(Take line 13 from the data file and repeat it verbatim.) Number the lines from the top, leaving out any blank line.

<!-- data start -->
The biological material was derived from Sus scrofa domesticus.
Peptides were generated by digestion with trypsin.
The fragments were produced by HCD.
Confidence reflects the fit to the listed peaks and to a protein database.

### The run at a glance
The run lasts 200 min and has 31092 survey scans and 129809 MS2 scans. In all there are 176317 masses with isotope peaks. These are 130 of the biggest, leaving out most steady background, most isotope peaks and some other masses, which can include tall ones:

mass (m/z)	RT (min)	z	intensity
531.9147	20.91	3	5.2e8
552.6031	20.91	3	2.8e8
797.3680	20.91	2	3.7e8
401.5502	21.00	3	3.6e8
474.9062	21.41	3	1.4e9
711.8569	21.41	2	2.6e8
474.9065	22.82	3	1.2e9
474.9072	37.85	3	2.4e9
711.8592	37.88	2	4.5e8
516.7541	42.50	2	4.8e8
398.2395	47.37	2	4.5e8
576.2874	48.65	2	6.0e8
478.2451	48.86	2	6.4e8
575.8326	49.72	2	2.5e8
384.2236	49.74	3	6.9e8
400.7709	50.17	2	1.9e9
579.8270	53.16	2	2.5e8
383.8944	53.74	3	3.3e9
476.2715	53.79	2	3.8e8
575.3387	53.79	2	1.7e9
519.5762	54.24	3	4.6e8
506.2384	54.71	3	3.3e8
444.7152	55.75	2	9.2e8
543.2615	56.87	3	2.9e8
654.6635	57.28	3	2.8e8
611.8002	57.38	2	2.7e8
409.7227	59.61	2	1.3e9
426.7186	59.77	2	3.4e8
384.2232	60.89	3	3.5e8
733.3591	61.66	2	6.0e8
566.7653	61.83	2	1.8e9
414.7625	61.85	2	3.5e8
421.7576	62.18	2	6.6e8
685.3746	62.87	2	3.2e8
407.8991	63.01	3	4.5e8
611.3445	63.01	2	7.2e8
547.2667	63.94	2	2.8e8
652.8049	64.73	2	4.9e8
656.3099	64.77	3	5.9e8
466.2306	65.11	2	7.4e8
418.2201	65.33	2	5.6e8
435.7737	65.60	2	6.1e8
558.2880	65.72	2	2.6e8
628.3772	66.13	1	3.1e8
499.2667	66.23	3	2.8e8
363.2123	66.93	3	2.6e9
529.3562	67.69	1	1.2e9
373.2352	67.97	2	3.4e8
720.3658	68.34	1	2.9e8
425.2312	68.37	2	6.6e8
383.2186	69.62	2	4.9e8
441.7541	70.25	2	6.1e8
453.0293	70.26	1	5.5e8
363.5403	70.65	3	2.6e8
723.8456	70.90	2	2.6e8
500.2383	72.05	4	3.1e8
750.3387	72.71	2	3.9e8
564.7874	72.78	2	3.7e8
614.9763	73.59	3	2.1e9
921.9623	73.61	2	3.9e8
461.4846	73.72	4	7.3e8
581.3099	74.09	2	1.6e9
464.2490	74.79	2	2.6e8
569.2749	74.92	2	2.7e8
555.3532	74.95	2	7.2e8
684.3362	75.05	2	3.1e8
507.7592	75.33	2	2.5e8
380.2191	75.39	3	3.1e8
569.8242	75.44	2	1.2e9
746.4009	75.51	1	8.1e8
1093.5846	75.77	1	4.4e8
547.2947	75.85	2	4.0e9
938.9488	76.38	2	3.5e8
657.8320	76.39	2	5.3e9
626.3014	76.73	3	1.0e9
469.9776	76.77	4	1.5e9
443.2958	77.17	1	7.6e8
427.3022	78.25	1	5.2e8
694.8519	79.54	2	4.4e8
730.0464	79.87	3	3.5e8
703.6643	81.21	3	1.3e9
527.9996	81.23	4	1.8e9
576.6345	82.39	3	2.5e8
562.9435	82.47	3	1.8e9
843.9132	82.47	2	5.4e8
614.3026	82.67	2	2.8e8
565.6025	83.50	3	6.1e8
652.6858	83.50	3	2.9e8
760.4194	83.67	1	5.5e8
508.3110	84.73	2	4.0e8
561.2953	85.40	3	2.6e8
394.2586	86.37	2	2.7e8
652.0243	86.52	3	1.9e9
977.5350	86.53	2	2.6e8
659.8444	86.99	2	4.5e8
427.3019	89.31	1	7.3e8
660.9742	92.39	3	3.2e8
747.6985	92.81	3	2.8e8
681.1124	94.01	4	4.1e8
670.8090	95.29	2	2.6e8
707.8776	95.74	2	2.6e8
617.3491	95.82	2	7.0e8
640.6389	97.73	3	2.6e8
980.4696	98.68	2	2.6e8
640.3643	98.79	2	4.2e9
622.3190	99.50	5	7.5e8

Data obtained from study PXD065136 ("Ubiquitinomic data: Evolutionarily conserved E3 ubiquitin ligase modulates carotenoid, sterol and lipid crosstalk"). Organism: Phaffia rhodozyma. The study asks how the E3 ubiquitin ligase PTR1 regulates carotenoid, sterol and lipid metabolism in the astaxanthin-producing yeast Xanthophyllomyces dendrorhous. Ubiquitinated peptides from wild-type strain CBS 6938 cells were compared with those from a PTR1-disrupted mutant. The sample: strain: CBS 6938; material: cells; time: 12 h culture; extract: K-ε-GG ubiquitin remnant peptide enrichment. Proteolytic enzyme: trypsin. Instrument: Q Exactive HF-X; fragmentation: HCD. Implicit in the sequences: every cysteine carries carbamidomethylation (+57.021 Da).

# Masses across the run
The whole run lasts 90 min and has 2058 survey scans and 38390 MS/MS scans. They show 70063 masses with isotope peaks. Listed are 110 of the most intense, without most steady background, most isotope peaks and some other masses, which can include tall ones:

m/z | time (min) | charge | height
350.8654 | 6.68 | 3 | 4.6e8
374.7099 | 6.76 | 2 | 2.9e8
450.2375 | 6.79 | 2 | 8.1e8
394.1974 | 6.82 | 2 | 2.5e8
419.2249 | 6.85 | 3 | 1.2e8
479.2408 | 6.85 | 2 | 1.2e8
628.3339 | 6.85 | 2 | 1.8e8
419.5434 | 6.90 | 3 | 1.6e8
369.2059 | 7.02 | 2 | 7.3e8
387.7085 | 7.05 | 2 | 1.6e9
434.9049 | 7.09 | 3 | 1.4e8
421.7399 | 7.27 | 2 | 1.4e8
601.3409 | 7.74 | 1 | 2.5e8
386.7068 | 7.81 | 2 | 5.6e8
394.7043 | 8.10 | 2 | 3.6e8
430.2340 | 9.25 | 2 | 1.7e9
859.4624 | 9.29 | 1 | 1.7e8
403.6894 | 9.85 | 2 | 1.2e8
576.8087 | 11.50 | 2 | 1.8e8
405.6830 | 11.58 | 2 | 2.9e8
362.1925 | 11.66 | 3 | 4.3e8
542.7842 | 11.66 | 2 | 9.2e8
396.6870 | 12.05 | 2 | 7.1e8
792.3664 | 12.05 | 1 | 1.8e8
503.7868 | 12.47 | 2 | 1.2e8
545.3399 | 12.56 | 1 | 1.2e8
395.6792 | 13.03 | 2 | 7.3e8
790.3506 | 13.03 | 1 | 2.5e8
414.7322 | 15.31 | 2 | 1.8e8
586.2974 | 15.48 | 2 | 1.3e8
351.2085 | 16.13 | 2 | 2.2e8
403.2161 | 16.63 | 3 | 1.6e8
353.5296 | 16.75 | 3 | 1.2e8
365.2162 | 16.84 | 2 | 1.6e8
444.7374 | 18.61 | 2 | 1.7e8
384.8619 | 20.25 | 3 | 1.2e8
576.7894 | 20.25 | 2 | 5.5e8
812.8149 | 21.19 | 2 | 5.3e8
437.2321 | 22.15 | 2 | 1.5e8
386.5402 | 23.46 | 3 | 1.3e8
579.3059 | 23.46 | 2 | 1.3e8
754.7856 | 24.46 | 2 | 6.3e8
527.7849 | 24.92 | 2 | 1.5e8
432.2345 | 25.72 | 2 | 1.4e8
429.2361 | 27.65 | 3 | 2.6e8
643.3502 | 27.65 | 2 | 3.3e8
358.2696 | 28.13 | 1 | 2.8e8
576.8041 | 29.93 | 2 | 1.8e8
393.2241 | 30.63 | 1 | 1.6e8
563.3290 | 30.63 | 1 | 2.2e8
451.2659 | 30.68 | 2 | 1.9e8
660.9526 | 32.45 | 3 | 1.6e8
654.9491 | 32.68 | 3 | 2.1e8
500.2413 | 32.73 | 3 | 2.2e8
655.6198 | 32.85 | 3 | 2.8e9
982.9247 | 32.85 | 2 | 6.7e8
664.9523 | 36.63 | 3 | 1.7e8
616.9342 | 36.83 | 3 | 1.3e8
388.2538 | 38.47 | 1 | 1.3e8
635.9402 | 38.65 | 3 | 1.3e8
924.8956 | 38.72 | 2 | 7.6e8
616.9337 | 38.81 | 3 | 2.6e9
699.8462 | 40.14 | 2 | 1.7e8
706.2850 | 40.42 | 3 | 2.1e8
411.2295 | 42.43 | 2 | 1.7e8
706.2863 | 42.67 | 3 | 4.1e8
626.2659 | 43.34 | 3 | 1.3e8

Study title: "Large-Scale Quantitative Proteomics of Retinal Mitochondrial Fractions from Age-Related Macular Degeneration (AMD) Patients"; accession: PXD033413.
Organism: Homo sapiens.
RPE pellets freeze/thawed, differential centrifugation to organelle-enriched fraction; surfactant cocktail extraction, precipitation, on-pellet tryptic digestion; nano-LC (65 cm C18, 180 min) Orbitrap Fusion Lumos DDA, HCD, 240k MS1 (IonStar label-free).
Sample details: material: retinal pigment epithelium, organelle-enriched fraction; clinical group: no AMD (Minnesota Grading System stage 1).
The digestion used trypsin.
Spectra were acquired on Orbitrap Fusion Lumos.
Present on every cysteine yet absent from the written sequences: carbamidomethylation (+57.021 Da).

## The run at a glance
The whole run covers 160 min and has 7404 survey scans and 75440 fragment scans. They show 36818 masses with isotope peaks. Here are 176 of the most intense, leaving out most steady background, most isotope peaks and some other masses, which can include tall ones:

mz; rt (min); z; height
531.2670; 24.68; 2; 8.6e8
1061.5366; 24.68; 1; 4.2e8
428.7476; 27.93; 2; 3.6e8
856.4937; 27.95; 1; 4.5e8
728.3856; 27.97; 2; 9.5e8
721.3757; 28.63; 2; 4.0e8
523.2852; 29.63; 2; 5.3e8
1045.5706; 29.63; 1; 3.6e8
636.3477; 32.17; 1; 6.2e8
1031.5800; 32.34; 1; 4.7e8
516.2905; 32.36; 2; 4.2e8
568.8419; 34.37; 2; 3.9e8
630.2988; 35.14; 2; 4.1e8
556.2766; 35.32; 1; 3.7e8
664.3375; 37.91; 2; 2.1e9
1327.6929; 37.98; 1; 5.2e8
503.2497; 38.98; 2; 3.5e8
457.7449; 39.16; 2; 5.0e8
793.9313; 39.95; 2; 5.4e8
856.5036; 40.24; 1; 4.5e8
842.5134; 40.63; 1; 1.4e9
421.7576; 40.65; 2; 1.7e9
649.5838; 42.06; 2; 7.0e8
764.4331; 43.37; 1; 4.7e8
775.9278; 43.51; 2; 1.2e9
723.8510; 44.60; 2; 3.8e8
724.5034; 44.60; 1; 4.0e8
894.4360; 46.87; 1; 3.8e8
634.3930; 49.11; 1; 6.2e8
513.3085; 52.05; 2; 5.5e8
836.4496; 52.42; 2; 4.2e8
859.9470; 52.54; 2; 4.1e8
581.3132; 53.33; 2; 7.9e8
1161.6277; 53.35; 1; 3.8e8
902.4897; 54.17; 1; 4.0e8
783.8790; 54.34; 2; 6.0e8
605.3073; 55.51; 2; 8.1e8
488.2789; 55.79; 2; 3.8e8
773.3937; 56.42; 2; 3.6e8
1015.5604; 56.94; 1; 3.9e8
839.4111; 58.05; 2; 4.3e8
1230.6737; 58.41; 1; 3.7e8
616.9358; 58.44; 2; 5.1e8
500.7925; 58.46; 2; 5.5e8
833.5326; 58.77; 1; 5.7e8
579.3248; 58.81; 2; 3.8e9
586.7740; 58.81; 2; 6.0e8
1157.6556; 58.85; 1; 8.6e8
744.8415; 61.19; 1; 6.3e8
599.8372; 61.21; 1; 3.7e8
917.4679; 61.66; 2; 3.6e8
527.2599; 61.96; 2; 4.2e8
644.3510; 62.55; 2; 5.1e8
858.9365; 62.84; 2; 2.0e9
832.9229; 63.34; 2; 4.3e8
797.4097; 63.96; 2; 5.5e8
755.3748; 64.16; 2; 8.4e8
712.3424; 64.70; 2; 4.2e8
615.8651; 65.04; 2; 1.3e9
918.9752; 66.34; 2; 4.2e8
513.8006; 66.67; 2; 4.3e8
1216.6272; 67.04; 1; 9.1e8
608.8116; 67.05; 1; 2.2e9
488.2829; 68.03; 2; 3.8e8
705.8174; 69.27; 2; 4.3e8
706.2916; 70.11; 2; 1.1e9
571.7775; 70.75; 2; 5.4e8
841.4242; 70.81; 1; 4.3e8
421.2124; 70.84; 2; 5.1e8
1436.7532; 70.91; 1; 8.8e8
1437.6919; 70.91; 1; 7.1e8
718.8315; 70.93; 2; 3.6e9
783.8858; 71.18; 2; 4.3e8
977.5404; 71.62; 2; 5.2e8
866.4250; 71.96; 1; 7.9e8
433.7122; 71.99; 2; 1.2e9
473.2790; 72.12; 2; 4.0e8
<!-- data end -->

711.8569	21.41	2	2.6e8